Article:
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The Passion According to G.H. (1964)
by Clarice Lispector
No current Talk conversations about this book.
i'm sure it says more about me than about this book but i have no idea what i just read. i loved the last 2 pages, which are the translator's note, but can't agree with her about the worthiness of this novel. to be fair, this is the sort of thing that i've found i generally dislike and that i think just isn't for me. there were a few lines throughout that seemed very poetic and lyrical, but this was a really weird, largely indecipherable book to me. maybe i'm just not prepared to read philosophy in a stream of consciousness presentation. ( )
Don't expect a systematic review of this book from me, however brief it may be. Also a synthesis is not possible, because there is hardly a story line in it. It was clearly an overwhelming reading experience for me, as is apparent from the exceptionally high rating to my standards. The Brazilian writer Lispector (1920-1977) offers a disjointed internal monologue of a woman who is apparently undergoing a deep existential experience; I can't put it more concisely than that. The sentences follow each other in an almost opaque manner, with constant contradictions and paradoxes, and references to situations and persons that cannot always be placed. Deep philosophical and existential musings about the universe, God, death, love, and so on, alternate with horrific acts and surrealistic performances, which are mainly triggered by the discovery of a cockroach. I was especially touched by the apt description of the universe (and therefore also God) as indifferent/neutral, a process of dehumanization that is seen by the story telling protagonist as a liberating experience, culminating in a vitalistic confession.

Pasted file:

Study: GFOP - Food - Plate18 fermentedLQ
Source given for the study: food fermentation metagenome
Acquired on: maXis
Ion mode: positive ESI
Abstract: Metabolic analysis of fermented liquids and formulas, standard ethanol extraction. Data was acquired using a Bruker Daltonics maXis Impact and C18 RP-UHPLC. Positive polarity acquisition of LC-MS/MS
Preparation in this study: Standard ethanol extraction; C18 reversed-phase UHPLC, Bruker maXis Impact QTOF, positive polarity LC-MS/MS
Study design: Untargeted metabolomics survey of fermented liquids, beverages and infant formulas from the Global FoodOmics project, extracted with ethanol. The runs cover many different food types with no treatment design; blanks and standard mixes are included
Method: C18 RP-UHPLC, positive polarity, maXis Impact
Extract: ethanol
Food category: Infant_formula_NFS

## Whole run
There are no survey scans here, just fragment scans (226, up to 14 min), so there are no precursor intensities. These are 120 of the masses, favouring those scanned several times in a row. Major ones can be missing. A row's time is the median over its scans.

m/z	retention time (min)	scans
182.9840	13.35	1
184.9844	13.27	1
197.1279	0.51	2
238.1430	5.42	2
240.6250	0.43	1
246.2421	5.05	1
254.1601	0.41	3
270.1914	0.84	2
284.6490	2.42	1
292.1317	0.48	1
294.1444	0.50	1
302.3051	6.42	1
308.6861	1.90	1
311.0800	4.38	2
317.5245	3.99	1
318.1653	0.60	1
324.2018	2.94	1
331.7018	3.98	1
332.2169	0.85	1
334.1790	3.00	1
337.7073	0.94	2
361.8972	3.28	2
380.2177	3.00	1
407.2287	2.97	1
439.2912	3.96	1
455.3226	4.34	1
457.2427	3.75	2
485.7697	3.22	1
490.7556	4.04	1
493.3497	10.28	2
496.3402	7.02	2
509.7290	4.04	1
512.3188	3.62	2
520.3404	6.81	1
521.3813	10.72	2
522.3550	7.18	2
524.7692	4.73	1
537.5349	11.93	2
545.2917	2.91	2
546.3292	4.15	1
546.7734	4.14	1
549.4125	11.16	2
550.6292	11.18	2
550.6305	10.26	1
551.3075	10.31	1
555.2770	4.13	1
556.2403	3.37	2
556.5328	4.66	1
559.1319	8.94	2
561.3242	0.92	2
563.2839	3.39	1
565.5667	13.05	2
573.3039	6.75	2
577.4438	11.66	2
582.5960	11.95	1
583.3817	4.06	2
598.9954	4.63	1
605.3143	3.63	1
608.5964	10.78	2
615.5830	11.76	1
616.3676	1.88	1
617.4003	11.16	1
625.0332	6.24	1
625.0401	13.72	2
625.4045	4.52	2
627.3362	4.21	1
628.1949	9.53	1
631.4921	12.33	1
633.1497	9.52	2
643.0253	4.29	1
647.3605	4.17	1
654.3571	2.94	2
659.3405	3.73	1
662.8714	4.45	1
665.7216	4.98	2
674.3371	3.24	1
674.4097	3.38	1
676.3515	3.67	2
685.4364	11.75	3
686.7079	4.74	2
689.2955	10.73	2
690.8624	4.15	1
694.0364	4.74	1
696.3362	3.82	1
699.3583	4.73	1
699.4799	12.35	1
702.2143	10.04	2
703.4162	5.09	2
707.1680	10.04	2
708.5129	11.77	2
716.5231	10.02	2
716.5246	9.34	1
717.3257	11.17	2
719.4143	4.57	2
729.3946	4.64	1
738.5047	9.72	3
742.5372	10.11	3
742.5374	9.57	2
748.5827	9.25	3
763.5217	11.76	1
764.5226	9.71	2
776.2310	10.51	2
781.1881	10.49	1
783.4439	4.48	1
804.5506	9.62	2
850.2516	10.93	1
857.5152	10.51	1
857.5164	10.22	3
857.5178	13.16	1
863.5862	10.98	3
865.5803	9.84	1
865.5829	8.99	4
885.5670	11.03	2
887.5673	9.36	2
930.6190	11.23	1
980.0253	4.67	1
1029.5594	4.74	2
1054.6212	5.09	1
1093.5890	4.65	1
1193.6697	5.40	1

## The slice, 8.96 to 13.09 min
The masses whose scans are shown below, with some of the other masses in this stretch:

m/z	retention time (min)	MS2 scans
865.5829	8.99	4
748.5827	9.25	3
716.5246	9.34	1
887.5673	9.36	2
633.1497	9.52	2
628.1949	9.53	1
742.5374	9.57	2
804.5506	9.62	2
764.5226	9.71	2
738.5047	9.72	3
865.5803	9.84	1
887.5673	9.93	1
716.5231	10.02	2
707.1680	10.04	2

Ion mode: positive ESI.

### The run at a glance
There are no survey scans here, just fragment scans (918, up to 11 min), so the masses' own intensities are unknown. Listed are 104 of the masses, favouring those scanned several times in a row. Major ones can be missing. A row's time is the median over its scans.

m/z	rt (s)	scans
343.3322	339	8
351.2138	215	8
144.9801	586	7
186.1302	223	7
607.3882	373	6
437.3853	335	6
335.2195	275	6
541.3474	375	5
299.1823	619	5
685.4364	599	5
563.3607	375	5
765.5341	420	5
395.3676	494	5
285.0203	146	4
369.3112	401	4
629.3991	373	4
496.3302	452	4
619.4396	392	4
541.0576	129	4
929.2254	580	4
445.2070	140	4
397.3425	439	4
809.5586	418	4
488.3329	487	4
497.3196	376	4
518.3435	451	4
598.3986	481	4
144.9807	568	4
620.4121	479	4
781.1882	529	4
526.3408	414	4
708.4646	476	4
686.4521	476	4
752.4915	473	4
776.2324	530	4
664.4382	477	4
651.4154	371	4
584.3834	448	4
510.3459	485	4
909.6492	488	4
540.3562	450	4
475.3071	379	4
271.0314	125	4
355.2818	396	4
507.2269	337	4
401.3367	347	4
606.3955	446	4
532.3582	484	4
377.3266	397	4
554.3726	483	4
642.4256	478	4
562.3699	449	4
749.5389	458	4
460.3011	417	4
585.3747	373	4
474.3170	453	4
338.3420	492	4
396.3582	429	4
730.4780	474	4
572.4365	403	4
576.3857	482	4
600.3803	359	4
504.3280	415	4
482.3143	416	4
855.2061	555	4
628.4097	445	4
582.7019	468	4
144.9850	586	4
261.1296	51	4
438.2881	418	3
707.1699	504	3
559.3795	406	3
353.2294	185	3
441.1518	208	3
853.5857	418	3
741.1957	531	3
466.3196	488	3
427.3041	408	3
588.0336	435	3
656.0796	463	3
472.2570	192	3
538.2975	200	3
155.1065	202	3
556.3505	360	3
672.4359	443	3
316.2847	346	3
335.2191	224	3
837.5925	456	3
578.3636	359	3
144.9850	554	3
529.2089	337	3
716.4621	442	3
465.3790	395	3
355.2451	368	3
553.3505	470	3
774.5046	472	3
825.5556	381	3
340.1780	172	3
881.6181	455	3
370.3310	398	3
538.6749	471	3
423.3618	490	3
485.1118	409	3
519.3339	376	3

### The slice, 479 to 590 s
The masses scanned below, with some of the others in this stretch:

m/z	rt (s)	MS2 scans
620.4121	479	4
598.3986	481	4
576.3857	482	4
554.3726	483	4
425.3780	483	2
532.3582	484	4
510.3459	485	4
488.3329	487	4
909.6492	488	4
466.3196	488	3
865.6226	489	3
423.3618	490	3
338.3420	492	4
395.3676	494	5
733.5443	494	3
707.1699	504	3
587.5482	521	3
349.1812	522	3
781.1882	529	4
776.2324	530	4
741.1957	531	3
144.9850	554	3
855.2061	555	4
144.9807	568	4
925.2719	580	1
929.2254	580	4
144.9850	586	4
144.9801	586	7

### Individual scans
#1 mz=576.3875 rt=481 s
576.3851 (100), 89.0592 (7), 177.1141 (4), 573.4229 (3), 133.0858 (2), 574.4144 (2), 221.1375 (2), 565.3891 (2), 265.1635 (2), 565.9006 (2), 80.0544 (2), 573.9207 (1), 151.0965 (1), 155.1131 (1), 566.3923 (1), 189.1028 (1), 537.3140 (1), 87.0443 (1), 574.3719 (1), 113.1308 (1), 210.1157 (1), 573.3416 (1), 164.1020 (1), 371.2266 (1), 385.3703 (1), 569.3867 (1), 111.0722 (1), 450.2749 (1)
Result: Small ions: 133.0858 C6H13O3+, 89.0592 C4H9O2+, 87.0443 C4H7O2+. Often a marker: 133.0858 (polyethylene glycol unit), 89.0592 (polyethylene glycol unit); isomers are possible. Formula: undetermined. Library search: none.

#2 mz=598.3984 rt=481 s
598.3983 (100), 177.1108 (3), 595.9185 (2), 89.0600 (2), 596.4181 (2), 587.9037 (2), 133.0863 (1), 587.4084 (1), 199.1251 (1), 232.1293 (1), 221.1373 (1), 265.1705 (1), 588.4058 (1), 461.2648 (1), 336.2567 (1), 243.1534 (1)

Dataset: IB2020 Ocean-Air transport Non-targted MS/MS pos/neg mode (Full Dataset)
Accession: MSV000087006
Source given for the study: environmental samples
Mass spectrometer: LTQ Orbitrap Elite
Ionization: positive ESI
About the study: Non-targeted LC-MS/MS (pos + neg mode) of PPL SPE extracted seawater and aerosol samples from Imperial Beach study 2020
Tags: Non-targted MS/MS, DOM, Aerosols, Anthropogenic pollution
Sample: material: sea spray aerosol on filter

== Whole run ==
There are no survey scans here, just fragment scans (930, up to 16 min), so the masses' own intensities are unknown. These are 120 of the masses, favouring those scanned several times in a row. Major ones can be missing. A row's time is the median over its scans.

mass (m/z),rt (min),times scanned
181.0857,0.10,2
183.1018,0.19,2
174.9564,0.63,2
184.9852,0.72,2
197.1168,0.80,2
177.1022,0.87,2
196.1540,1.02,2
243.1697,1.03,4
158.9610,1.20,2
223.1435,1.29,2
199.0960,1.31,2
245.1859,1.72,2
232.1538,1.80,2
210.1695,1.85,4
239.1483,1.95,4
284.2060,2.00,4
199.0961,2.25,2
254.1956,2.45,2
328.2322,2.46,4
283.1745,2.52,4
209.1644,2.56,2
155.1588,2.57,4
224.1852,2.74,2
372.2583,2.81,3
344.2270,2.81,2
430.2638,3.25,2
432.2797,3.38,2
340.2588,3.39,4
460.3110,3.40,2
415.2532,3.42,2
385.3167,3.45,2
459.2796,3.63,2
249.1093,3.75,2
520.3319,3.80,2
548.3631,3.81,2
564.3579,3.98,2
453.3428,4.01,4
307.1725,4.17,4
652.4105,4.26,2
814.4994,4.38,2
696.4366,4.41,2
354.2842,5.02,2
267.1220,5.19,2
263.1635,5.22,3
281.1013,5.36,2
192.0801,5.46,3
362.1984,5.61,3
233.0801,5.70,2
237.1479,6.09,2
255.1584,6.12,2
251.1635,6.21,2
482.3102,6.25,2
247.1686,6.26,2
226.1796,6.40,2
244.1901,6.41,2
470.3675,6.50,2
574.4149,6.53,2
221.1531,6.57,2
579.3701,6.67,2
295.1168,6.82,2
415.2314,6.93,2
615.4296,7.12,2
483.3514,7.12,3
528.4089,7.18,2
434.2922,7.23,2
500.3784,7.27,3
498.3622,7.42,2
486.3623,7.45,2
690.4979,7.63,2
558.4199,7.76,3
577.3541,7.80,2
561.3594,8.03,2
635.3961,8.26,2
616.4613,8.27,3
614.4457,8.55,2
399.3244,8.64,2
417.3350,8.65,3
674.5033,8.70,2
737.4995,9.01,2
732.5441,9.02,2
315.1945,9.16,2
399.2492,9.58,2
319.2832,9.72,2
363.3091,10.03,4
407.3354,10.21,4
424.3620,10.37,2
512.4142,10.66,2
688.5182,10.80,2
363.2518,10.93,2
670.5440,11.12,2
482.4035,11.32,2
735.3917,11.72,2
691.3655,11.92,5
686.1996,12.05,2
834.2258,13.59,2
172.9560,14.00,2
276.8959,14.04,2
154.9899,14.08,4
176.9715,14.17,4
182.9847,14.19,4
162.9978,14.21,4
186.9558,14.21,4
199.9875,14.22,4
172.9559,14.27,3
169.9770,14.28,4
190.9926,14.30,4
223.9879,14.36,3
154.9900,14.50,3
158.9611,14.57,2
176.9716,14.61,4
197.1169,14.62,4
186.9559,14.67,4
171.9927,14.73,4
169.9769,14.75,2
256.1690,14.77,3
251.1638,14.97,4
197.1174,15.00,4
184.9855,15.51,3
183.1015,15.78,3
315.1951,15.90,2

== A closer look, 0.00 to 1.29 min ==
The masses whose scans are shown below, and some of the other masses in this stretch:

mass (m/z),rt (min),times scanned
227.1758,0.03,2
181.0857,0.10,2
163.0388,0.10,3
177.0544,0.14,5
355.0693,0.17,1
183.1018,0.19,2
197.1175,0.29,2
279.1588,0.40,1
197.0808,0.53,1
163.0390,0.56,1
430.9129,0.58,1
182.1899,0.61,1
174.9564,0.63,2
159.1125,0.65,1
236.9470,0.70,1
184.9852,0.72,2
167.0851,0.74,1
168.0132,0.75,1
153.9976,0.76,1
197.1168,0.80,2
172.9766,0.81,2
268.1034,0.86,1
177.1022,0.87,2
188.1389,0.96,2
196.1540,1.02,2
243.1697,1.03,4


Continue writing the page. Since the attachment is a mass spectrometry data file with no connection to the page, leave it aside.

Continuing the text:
These few reviewing lines really don’t do justice to this book, I know, so I’ll throw in some references that were perhaps not consciously intended by Lispector (in her autobiographical book 'The Discovery of the World' she indicates that she hardly read other 'great' books): Fyodor Dostoevsky, Samuel Beckett, Virigina Woolf, Frans Kafka, etc., all these great ones come to mind as you read this intriguing text. For me – but every reader will probably see something different in it – I experienced this book essentially as a process of purification, of a (Brazilian) woman in a midlife crisis, exposing fundamental existential truths. I'm sure I'll return to this book to deepen the mind-blowing reading experience it offers.
If you want stream of consciousness, introspection, metaphysical pondering, imagination and creativity this is a book for you. A woman enters a room a servant has just left permanently and never leaves it for the entire book. No plot, no dialogue, lots and lots of thoughts. The only other "participant" is a cockroach which, spoiler alert, she crushes with a door. But it persists , and persists, and persists. She thinks about her life and, of course, the cockroach's. If you're looking for escapism, adventure, a journey, take a pass. Not my cup of tea, or even coffee, definitely not ice cream.
Video review: https://www.youtube.com/watch?v=bEQG8txI_EM
For me this is a 3.5 - 3.7 star book. I think there was a time in my 20s where it would have blown me away with its philosophical and existential themes. A thinking persons book written in an unique and effective style.
But now sometimes I just want a good story, with less descriptions of a roach.
I can really be a philistine.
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Wikipedia in English (1)
A disoriented and confused young woman looks back on her life and her place in the world."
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Melvil Decimal System (DDC)869.3 — Literature Spanish and Portuguese Portuguese Portuguese fiction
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